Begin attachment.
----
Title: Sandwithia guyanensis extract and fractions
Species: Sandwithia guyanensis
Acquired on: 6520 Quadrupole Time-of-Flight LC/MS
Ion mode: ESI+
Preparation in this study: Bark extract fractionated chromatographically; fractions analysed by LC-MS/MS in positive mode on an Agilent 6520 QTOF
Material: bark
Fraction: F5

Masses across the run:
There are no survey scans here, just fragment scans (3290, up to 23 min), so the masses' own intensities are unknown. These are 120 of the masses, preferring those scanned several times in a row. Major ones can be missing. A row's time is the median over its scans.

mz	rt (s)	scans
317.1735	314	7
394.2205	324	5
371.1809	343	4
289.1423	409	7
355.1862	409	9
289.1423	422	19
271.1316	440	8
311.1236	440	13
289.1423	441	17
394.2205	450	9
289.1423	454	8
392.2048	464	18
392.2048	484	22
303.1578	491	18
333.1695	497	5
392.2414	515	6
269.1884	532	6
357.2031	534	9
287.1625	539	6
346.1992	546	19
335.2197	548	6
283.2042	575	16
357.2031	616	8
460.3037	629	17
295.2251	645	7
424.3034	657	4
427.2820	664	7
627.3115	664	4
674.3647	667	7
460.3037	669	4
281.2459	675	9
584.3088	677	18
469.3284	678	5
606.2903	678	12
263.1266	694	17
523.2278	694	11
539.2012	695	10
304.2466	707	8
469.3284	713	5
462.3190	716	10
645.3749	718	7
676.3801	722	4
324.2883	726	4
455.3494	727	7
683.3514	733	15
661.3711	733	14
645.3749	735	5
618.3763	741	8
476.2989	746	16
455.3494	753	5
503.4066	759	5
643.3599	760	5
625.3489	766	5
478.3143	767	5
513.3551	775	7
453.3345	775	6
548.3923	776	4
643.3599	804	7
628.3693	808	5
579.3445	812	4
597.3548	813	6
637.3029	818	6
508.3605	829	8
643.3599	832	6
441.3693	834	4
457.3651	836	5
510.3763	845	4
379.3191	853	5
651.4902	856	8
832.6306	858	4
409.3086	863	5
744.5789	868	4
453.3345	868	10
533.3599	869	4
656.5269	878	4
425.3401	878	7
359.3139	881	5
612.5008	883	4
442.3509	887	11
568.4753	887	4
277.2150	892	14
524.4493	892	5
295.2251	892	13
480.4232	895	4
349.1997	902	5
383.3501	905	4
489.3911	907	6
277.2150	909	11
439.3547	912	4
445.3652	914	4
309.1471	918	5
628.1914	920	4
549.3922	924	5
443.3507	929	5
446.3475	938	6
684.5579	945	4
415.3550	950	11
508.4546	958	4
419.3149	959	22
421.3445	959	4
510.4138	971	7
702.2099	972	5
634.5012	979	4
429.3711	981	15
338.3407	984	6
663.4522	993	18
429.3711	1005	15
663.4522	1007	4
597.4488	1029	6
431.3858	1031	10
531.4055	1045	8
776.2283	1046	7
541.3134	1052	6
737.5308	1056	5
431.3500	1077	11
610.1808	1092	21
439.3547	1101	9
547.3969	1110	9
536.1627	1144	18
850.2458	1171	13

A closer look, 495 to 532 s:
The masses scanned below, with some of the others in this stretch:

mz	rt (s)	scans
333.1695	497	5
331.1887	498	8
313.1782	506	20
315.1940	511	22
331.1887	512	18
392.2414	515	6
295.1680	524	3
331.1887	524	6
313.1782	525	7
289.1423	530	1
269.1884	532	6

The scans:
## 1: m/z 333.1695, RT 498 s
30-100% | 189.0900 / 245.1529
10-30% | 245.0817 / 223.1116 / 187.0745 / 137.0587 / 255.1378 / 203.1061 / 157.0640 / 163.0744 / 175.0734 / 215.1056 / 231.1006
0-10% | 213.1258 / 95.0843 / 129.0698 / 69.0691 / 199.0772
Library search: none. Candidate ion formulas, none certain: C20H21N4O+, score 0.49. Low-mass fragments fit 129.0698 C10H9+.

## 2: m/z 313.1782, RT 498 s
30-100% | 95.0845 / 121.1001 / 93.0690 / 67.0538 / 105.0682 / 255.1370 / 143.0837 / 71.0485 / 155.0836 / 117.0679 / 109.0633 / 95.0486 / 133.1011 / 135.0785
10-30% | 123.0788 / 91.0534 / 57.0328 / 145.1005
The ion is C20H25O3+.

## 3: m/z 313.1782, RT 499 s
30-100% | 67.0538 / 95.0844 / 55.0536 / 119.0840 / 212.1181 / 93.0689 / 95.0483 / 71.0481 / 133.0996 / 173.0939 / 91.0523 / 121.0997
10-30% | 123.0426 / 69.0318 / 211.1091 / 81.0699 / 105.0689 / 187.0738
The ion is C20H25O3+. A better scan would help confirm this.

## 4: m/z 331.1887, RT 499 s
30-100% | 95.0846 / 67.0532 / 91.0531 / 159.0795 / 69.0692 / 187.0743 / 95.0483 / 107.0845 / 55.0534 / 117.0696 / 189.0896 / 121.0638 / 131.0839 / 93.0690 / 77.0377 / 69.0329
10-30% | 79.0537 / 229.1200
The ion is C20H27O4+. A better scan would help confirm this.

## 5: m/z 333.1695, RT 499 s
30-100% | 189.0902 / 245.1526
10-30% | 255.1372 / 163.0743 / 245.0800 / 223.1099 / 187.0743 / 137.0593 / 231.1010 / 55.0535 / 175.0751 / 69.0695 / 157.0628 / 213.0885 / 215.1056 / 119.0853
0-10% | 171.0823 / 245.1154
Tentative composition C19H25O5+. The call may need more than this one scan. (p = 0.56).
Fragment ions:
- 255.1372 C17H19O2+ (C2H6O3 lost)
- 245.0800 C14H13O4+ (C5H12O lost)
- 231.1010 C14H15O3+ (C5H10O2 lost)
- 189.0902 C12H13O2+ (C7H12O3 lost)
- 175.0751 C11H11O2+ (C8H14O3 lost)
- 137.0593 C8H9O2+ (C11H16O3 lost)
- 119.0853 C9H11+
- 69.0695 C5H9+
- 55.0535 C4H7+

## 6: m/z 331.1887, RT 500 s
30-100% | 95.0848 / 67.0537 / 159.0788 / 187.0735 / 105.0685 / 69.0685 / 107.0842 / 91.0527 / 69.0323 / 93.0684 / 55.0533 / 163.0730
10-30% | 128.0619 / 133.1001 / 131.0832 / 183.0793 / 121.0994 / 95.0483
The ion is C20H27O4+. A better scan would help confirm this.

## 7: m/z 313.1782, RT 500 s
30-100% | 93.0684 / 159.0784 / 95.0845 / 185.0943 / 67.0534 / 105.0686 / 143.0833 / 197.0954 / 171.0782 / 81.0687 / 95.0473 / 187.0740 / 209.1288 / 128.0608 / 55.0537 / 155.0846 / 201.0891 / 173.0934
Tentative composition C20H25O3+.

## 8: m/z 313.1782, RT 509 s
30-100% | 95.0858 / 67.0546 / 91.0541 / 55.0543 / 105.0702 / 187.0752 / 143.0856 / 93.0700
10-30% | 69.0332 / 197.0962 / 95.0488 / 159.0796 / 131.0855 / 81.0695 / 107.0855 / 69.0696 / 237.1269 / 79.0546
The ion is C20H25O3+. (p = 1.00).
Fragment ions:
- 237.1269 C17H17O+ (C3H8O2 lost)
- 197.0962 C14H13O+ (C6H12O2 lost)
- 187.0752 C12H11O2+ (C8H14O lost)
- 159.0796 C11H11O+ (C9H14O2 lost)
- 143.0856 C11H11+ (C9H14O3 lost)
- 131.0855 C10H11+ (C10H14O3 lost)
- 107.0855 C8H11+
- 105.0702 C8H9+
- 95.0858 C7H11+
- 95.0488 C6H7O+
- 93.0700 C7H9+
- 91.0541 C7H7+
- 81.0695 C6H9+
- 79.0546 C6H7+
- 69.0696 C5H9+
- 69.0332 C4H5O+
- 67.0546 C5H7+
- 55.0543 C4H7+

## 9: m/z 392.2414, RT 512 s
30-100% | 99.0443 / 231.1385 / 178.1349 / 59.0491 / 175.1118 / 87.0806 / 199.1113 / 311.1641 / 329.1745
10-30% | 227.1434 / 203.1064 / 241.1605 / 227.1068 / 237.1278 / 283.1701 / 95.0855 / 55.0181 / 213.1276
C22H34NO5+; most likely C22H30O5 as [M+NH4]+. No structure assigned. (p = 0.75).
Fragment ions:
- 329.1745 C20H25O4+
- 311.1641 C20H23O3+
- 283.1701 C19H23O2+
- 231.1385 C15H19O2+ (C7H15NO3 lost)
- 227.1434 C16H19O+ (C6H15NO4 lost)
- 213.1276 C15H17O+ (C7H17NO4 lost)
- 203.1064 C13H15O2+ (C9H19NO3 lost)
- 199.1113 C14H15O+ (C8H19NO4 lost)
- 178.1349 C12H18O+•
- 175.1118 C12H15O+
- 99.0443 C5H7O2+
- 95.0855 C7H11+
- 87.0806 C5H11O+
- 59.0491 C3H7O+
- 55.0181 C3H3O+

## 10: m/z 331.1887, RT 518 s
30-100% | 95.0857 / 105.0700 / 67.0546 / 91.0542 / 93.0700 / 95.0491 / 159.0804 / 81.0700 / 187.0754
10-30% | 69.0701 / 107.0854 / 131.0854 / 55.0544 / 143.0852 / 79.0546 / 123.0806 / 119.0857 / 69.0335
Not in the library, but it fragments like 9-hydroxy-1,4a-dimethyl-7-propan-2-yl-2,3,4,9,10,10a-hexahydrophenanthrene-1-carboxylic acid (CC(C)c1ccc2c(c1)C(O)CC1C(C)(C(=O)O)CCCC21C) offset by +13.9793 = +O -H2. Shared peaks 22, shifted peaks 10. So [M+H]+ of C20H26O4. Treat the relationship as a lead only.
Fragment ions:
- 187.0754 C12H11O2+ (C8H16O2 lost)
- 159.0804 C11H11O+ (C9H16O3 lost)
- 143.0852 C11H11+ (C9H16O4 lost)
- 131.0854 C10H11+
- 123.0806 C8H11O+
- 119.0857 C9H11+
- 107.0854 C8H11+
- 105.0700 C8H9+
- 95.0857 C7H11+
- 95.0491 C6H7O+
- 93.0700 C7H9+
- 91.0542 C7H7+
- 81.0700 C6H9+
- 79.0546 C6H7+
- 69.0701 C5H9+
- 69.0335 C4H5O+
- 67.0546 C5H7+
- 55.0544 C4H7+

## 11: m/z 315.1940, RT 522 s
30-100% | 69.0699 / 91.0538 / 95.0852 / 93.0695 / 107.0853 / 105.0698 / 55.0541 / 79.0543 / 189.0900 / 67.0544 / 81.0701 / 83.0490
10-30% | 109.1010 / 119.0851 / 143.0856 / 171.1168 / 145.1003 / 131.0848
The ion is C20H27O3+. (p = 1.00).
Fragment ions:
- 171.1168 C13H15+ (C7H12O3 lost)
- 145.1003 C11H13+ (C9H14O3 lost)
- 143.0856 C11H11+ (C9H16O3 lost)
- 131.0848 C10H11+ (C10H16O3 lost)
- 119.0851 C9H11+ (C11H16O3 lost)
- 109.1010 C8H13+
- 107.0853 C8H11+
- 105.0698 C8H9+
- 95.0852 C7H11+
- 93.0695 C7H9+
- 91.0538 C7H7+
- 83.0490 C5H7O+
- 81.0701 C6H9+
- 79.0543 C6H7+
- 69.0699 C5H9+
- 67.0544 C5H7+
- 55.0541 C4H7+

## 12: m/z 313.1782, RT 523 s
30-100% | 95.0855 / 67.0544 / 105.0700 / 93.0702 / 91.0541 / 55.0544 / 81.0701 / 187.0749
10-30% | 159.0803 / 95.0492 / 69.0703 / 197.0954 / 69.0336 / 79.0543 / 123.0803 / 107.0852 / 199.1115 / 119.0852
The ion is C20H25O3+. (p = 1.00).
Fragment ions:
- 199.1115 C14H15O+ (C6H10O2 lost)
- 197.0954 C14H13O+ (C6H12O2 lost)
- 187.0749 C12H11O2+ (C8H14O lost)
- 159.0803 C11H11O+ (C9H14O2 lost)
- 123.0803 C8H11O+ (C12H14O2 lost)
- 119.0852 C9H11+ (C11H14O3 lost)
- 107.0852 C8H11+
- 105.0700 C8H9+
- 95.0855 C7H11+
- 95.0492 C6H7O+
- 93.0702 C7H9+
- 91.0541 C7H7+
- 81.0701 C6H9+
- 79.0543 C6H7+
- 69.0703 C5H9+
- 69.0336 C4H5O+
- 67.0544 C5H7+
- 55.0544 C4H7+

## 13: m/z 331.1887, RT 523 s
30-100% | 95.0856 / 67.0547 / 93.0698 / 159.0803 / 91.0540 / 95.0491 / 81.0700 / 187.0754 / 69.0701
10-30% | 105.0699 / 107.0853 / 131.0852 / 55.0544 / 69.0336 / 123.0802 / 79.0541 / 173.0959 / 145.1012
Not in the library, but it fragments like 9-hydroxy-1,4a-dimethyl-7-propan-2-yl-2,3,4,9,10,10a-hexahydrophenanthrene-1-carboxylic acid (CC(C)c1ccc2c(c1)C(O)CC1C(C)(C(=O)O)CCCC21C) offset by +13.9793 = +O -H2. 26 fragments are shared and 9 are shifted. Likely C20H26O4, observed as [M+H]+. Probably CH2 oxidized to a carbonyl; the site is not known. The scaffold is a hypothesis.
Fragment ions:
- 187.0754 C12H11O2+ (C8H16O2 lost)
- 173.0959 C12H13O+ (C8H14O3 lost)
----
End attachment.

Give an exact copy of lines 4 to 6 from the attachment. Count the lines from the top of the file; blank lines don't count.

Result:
Ion mode: ESI+
Preparation in this study: Bark extract fractionated chromatographically; fractions analysed by LC-MS/MS in positive mode on an Agilent 6520 QTOF
Material: bark